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Procedure, damages and costs

Published on 17 January 2018

In this chapter of our Annual Insurance Review 2018, we look at the main developments in 2017 and expected issues in 2018 with regards to procedure, damages and costs.

Key developments in 2017

The judicial drive to reduce the cost of litigation continues. In July 2017, Lord Justice Jackson’s report to extend fixed costs was published. The original suggestion of a “one size fits all” costs regime for all claims worth up to £250,000 has been shelved for a more structured approach.

The proposals include fixed recoverable costs for all fast-track cases and for those claims allocated to anew intermediate track (ie cases worth up to £100,000 that can be tried in three days or fewer with no more than two expert witnesses per party). The new intermediate track has simpler procedural rules, with restrictions on the length of documents and limited disclosure. The fixed costs range from £4,955 for the entire case (up to and including trial) for a £20,000 fast-track claim to £32,950 for a complex intermediate track case. These include counsel’s fees.

Claims for between £25,000 and £100,000 will fall outside the intermediate track when there are factors such as reputation or public importance in play, and the court will have discretion to allocate claims to the multi-track when there are other reasons to do so. No doubt, this will be fertile ground for dispute between the parties. The proposals also include a voluntary pilot of a capped costs regime for business and property cases up to £250,000.

The Rules Committee is considering these proposals and we may see implementation in 2018. However, the reality is that parties will still have to pay the true cost of litigation. The winner though will not be able to recover those costs from the loser.

What to look out for in 2018

The next proposal to reduce litigation costs is a sweeping reform of the rules governing disclosure (often the most expensive part of case preparation). This may be far more effective in reducing the true cost of litigation than the expansion of fixed costs. The reform recognises that advances in technology mean the current rules need to be updated to reflect electronic, rather than paper, disclosure and, in turn, to ensure that England and Wales remains attractive to litigants (especially with Brexit looming).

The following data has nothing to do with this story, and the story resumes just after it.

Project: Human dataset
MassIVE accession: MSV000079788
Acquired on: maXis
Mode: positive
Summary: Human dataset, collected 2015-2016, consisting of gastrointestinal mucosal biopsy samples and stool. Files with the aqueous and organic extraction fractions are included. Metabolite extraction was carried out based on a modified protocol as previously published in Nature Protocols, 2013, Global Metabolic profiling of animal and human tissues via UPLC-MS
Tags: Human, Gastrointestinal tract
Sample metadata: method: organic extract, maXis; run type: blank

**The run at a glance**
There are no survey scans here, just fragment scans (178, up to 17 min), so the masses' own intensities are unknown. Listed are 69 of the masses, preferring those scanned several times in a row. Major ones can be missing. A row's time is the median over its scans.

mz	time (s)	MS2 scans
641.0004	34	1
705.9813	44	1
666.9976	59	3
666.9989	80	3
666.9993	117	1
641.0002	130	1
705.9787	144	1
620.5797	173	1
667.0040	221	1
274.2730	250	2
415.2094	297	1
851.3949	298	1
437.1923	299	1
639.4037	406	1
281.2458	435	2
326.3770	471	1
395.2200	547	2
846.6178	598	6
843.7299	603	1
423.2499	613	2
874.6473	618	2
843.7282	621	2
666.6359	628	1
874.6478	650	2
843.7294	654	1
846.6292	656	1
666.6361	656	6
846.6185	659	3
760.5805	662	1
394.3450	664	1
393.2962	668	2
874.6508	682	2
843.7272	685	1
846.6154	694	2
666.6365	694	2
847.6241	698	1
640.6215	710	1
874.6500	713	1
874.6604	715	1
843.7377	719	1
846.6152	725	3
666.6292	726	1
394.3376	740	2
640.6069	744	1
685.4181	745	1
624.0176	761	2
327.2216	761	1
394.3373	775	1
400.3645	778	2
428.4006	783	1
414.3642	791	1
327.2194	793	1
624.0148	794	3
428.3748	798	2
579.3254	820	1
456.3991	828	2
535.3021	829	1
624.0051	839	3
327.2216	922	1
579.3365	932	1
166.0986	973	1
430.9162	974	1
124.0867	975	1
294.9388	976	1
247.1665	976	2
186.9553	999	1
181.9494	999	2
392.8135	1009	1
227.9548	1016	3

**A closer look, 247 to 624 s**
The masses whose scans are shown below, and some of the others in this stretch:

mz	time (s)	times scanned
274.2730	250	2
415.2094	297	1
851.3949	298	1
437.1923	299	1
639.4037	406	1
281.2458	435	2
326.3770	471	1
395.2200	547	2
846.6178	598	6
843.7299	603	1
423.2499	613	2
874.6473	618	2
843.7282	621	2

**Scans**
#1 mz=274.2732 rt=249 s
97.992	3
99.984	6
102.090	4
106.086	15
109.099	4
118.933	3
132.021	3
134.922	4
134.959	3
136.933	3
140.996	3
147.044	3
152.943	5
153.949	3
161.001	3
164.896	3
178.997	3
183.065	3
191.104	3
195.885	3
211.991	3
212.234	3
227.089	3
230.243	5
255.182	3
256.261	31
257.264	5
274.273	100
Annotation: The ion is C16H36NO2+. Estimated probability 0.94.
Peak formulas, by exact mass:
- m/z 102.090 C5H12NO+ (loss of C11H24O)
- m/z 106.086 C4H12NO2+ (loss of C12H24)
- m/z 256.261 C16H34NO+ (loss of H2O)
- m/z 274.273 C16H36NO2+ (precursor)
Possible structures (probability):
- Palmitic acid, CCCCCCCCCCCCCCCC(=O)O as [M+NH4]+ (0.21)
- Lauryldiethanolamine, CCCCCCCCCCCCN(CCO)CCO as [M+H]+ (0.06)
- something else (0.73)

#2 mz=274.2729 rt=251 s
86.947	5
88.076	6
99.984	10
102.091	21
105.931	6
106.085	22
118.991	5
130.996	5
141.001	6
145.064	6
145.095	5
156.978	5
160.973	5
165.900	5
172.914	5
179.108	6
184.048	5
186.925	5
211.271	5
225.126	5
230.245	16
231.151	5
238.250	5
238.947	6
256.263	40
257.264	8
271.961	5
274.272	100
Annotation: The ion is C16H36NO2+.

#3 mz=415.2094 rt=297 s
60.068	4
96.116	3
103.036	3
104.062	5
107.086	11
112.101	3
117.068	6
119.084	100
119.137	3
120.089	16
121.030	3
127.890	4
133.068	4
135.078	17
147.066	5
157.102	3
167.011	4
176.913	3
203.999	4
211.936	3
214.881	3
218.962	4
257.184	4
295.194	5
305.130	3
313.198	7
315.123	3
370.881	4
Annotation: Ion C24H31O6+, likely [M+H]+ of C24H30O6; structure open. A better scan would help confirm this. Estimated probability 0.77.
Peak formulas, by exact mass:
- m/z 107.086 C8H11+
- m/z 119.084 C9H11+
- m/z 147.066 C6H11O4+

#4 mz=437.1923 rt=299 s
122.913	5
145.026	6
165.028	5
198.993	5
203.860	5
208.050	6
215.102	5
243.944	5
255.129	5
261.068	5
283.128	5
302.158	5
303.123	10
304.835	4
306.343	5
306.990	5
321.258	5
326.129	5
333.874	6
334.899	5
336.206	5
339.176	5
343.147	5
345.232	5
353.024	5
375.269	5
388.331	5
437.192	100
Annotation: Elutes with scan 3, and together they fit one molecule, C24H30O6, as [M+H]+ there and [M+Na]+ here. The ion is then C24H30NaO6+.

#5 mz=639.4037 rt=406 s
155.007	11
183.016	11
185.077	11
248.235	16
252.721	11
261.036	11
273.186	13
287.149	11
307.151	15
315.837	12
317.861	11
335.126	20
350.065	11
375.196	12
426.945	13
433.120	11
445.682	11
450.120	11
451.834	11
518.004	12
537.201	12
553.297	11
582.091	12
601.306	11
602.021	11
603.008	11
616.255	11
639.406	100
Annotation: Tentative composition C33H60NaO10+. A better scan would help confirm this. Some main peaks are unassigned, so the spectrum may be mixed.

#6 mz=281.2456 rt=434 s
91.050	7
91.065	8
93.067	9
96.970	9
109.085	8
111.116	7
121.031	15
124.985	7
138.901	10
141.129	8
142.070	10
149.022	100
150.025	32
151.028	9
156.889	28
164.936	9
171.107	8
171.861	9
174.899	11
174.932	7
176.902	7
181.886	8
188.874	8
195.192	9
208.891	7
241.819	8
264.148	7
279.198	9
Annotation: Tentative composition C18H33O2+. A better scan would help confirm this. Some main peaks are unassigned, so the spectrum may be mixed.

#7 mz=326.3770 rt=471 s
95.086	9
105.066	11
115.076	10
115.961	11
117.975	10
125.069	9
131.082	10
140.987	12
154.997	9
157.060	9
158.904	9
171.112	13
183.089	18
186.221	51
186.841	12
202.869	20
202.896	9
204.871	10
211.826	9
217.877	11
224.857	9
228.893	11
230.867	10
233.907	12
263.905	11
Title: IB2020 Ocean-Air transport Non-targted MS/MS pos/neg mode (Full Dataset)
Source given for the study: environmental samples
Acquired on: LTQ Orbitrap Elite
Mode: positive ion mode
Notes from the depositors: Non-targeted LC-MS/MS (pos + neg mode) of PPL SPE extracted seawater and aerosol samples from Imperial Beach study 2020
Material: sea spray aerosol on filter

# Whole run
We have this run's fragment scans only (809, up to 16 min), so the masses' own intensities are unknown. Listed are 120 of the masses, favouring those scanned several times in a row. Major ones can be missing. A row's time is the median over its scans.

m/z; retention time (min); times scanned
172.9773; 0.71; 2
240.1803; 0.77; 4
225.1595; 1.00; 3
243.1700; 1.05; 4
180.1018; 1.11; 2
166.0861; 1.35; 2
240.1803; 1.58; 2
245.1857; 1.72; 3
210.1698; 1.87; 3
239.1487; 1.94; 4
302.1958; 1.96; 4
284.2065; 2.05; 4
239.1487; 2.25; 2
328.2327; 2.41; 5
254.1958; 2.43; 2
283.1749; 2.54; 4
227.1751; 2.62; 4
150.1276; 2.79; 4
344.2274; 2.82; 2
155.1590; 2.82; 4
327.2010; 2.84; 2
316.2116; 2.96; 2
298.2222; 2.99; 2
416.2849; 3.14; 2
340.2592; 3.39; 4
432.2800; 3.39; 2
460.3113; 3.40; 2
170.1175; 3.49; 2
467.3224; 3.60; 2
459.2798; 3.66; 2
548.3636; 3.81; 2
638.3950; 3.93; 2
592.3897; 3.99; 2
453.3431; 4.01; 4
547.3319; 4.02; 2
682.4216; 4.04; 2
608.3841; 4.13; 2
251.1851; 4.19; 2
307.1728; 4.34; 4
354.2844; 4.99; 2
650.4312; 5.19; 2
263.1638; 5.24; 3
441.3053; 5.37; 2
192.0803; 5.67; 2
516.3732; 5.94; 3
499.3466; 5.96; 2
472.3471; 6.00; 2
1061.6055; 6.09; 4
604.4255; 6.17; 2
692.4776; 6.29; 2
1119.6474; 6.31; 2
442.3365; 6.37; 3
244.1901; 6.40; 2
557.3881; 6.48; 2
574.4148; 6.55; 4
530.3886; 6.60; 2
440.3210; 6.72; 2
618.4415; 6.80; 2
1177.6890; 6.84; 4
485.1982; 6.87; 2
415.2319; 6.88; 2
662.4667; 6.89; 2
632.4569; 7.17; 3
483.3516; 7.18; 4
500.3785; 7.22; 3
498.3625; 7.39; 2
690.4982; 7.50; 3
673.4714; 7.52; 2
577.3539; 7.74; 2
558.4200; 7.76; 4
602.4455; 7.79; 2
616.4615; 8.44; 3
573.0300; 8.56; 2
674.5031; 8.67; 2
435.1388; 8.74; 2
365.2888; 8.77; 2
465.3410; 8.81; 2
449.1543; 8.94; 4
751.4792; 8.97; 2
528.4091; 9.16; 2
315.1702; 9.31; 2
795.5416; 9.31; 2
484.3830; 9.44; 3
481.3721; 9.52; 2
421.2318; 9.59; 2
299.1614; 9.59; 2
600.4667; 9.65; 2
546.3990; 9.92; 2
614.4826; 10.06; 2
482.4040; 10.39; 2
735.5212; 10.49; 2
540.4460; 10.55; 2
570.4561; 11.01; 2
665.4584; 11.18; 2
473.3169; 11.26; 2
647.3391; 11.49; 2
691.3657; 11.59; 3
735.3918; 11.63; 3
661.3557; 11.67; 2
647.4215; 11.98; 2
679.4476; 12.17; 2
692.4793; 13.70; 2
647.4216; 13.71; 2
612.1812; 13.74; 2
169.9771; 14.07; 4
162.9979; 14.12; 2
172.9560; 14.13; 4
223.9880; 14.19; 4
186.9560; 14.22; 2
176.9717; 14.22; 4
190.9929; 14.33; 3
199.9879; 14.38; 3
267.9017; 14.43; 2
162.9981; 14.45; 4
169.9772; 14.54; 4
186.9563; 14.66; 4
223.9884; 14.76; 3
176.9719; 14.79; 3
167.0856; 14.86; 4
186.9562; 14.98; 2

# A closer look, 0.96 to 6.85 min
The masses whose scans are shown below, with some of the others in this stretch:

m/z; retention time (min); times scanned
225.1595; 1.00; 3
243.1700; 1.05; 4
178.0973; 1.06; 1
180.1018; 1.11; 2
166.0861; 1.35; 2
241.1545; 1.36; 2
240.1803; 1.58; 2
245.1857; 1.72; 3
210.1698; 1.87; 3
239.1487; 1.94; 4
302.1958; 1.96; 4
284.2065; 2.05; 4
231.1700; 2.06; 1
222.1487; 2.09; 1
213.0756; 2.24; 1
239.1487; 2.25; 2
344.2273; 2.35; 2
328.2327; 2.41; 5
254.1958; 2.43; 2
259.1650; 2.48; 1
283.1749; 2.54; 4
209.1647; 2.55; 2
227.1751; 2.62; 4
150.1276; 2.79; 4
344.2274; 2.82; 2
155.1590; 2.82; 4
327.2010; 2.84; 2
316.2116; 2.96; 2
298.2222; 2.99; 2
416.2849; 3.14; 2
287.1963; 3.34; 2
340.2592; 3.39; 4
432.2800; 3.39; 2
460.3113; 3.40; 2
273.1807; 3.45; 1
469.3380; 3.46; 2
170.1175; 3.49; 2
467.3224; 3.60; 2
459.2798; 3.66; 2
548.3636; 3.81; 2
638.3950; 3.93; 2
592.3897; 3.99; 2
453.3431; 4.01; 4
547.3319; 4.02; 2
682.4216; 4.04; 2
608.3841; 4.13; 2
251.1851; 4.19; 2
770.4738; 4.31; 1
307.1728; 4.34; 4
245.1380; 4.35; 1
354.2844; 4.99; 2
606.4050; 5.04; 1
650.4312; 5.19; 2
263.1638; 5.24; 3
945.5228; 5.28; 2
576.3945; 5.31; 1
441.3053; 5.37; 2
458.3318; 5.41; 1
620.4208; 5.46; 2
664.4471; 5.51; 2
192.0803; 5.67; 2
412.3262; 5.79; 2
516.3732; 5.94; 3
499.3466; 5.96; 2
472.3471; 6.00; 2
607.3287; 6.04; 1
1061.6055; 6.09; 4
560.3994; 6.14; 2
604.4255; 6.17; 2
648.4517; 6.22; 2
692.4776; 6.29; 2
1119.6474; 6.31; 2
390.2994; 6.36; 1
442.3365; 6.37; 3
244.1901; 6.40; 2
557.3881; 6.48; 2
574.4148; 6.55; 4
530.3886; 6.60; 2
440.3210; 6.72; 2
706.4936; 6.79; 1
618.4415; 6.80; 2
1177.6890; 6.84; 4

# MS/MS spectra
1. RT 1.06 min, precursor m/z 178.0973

The proposals, published on 2 November 2017, include the abolition of standard disclosure as the default(though it can still be ordered) and removal of the automatic entitlement to search-based disclosure.Instead, the parties will be required to give basic disclosure with their pleadings and engage prior to the first case management conference to agree the extent of the disclosure that is necessary to resolve the claim. The judiciary is encouraged to become more involved in assessing the most appropriate method of disclosure, rather than simply approving what the parties agree.

To address concerns that disclosure is fundamental to procedural fairness, each party will be subject to a core duty requiring them to disclose known documents that adversely affect their case, regardless of what disclosure order (if any) is made.

There is a consultation process until February 2018 and then the new draft rules (as revised) will go to the Rules Committee. If approved, there will be a pilot scheme in the business and property courts before being rolled out to all cases.

Download our full Annual Insurance Review 2018 for more insights.